Worship is one of those things - if you grew up in church - you just get used to.
It becomes one of those words that can have very little meaning if you’re not careful.
Like when we say, “I’m praying for you,” but we never think about it again.
We say it because we’re Christians and we “should” be praying for others.
Same thing with worship.
We talk about the “worship” portion of our Sunday morning service: “We take up the offering after worship”; “We sang some great songs during worship”; “Worship was too loud today”; or sometimes it’s, “We sang that song way too long in worship.”
Somehow worship has stopped being a way of life and has become a segment of our service: A simple term to explain the thirty or forty minutes of singing after the announcements and before the message. But maybe it was meant to be much, much more.
“All the earth worships you and sings praises to you; they sing praises to your name.”-
Maybe you are one of those who doesn’t like worship, so you show up late to church to miss that part of the service.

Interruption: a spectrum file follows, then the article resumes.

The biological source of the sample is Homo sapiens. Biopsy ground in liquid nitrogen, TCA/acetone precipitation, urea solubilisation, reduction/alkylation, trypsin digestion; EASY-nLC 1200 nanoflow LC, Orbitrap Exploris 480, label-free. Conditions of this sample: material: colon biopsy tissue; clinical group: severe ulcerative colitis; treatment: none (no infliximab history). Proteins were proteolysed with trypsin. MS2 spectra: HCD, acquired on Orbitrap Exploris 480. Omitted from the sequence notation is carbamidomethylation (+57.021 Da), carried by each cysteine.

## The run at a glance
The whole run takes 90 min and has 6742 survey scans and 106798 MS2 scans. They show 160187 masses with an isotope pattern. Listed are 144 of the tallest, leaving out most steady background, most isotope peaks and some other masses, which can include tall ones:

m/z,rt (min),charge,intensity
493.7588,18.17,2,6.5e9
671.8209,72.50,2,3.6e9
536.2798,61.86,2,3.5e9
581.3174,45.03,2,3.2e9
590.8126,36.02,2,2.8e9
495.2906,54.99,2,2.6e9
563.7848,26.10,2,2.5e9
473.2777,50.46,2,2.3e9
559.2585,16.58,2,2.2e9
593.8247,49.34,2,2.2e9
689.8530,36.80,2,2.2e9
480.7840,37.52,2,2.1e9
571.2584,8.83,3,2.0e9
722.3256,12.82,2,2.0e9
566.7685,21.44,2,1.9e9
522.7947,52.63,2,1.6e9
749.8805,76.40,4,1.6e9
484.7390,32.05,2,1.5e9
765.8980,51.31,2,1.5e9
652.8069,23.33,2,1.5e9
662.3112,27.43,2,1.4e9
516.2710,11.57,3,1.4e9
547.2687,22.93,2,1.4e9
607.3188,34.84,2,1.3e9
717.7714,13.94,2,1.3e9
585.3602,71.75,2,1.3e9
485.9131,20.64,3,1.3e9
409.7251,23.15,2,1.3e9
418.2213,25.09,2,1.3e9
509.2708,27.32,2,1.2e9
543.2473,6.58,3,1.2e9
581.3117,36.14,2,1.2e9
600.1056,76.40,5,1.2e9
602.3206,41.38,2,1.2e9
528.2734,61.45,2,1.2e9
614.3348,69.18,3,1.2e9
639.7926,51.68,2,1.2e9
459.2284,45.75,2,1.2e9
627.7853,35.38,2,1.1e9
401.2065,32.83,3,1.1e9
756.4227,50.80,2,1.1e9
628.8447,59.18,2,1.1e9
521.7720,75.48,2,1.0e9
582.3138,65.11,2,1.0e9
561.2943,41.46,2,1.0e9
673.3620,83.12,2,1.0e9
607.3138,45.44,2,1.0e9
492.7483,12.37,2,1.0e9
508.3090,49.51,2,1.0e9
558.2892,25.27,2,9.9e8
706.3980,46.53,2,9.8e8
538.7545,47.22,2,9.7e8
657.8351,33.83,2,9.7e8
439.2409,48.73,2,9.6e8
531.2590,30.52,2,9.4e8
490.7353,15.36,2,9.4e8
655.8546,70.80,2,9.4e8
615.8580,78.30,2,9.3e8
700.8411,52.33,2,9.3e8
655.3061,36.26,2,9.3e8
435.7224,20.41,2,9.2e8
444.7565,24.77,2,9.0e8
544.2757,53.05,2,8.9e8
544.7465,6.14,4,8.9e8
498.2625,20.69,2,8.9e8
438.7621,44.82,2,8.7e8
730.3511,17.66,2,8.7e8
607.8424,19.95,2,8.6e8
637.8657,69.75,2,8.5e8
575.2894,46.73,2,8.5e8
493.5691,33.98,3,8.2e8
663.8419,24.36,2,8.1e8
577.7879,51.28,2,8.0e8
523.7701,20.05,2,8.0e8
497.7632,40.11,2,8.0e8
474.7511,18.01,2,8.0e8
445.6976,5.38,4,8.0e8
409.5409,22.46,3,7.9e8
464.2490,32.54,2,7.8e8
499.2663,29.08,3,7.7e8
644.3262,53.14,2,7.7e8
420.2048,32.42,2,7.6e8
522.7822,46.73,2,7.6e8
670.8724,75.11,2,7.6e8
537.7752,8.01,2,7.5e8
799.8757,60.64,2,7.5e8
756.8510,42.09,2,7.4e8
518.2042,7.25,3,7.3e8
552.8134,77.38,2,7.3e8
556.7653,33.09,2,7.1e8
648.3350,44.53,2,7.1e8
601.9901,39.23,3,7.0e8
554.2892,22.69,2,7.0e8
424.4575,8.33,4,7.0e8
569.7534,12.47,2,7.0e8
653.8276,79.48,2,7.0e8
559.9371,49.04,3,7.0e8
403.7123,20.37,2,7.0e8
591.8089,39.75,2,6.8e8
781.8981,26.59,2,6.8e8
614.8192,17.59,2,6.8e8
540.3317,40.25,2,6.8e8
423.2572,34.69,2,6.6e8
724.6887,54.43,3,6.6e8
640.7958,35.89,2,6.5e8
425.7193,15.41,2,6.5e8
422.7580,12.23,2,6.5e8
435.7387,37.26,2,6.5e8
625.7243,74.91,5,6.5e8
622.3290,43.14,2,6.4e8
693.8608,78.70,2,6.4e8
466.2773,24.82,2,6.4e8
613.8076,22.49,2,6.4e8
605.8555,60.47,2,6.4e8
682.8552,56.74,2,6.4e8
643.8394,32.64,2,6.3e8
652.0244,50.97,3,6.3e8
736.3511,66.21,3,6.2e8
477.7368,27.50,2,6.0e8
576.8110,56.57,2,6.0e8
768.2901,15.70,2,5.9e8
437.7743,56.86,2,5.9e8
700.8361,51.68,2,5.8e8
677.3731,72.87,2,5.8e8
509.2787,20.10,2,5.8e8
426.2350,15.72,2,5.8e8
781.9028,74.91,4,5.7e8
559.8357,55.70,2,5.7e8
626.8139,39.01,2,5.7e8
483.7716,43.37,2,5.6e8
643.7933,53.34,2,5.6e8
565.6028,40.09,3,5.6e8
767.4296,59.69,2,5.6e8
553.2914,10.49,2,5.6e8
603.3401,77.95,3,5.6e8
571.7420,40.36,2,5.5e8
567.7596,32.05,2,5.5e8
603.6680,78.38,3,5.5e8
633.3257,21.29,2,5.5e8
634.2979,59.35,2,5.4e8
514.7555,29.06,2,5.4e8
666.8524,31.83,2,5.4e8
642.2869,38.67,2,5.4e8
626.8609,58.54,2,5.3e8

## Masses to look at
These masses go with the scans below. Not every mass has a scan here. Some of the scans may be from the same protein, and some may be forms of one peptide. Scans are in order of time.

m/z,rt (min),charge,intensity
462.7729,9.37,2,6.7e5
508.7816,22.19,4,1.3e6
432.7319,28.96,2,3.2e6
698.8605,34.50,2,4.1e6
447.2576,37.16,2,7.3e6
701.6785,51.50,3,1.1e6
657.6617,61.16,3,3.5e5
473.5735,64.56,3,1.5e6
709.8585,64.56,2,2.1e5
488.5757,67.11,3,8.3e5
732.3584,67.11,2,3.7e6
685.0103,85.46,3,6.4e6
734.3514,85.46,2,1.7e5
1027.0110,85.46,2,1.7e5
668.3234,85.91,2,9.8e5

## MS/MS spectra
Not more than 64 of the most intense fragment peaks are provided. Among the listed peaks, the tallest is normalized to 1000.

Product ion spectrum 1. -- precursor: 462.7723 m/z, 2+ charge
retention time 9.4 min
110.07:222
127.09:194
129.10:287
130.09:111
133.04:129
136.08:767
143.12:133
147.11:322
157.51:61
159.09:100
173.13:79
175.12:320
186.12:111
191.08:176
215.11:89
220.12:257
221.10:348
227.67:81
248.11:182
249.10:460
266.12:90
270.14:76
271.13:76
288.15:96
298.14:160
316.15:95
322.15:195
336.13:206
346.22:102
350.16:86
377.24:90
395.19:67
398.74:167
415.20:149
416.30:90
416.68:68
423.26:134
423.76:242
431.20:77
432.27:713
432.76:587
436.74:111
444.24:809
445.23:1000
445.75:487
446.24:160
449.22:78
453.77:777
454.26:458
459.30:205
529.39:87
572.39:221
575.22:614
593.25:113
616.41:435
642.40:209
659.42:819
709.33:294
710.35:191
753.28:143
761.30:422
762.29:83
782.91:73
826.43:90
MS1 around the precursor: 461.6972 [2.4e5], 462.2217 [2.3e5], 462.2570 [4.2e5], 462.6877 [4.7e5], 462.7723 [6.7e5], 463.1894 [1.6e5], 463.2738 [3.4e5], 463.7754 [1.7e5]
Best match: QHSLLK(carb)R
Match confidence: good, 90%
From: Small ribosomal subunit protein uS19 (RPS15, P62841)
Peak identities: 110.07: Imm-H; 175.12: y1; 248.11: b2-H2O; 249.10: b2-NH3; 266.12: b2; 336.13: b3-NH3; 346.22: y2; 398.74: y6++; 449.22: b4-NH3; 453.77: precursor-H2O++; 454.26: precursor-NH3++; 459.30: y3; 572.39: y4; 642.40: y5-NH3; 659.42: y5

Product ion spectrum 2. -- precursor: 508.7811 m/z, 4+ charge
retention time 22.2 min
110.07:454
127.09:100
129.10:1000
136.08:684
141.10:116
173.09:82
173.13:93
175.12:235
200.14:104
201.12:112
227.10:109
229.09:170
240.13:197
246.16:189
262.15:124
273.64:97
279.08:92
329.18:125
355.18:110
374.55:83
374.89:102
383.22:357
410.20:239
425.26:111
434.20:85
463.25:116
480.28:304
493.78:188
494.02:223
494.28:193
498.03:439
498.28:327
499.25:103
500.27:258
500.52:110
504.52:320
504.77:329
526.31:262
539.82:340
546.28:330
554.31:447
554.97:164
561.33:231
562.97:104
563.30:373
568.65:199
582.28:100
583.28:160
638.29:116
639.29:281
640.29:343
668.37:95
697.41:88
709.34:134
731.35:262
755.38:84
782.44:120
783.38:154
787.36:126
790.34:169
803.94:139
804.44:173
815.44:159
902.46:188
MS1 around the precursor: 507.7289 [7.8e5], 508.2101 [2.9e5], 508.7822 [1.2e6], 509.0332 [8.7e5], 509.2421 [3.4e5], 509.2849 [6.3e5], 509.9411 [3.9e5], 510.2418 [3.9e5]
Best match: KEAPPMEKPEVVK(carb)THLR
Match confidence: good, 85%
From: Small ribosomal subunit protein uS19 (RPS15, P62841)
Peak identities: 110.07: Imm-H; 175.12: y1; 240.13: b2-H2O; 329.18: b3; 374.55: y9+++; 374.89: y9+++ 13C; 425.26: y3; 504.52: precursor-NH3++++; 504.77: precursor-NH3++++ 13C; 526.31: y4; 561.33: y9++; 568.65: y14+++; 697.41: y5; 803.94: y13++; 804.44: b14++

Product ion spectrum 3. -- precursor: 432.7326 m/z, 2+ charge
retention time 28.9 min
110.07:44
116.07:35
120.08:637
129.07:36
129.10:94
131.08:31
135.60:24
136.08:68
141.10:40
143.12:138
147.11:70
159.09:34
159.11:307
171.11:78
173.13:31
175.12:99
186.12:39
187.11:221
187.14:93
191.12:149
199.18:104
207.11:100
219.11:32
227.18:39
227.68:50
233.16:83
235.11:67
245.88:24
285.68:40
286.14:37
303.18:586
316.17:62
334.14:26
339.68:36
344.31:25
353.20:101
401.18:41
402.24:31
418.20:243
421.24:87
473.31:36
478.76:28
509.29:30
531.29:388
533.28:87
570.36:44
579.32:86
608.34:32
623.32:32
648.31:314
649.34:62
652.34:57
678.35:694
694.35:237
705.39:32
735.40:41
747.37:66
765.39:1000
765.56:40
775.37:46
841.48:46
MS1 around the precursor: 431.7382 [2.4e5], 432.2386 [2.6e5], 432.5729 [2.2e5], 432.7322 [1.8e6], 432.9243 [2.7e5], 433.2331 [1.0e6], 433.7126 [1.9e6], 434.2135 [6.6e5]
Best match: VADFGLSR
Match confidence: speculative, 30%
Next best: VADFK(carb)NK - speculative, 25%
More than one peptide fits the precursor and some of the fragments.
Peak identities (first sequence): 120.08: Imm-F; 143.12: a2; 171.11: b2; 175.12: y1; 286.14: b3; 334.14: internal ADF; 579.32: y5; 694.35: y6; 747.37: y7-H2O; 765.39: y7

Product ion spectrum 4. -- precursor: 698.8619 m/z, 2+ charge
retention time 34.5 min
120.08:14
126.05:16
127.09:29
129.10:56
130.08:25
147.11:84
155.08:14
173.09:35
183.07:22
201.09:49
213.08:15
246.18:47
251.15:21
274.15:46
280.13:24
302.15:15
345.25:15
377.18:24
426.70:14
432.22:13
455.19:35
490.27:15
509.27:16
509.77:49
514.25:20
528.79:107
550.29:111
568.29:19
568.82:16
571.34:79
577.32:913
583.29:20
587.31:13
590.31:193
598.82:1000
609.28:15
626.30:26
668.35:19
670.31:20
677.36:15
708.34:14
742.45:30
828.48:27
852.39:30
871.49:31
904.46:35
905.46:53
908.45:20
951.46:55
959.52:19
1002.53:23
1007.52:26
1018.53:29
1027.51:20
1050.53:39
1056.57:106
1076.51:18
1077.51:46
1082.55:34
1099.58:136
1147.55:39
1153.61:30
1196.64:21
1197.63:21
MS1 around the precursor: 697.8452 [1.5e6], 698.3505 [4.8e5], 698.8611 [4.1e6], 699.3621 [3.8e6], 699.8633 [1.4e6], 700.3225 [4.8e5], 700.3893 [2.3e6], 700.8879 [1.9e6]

Maybe your church doesn’t have the greatest worship, and you feel if they would just get a new worship leader or a new band or pick better songs - then you would enjoy worship.
And I get it.
Somewhere along the way we have started to think of worship in a real churchy, religious way and in a way that is more about us and less about worship.
Pray this with me today:
You call us to worship, but somewhere along the way that has just become another word to us. We aren’t sure what it means most days, or how it even applies to our daily lives as we do laundry and cook and clean and go to work; it just sounds like one more thing to add to our to do list. But we know you are not a list-making God. Anything you require is for life and for love. Show us where the life and love is in worship.
Author: Brooke Kireta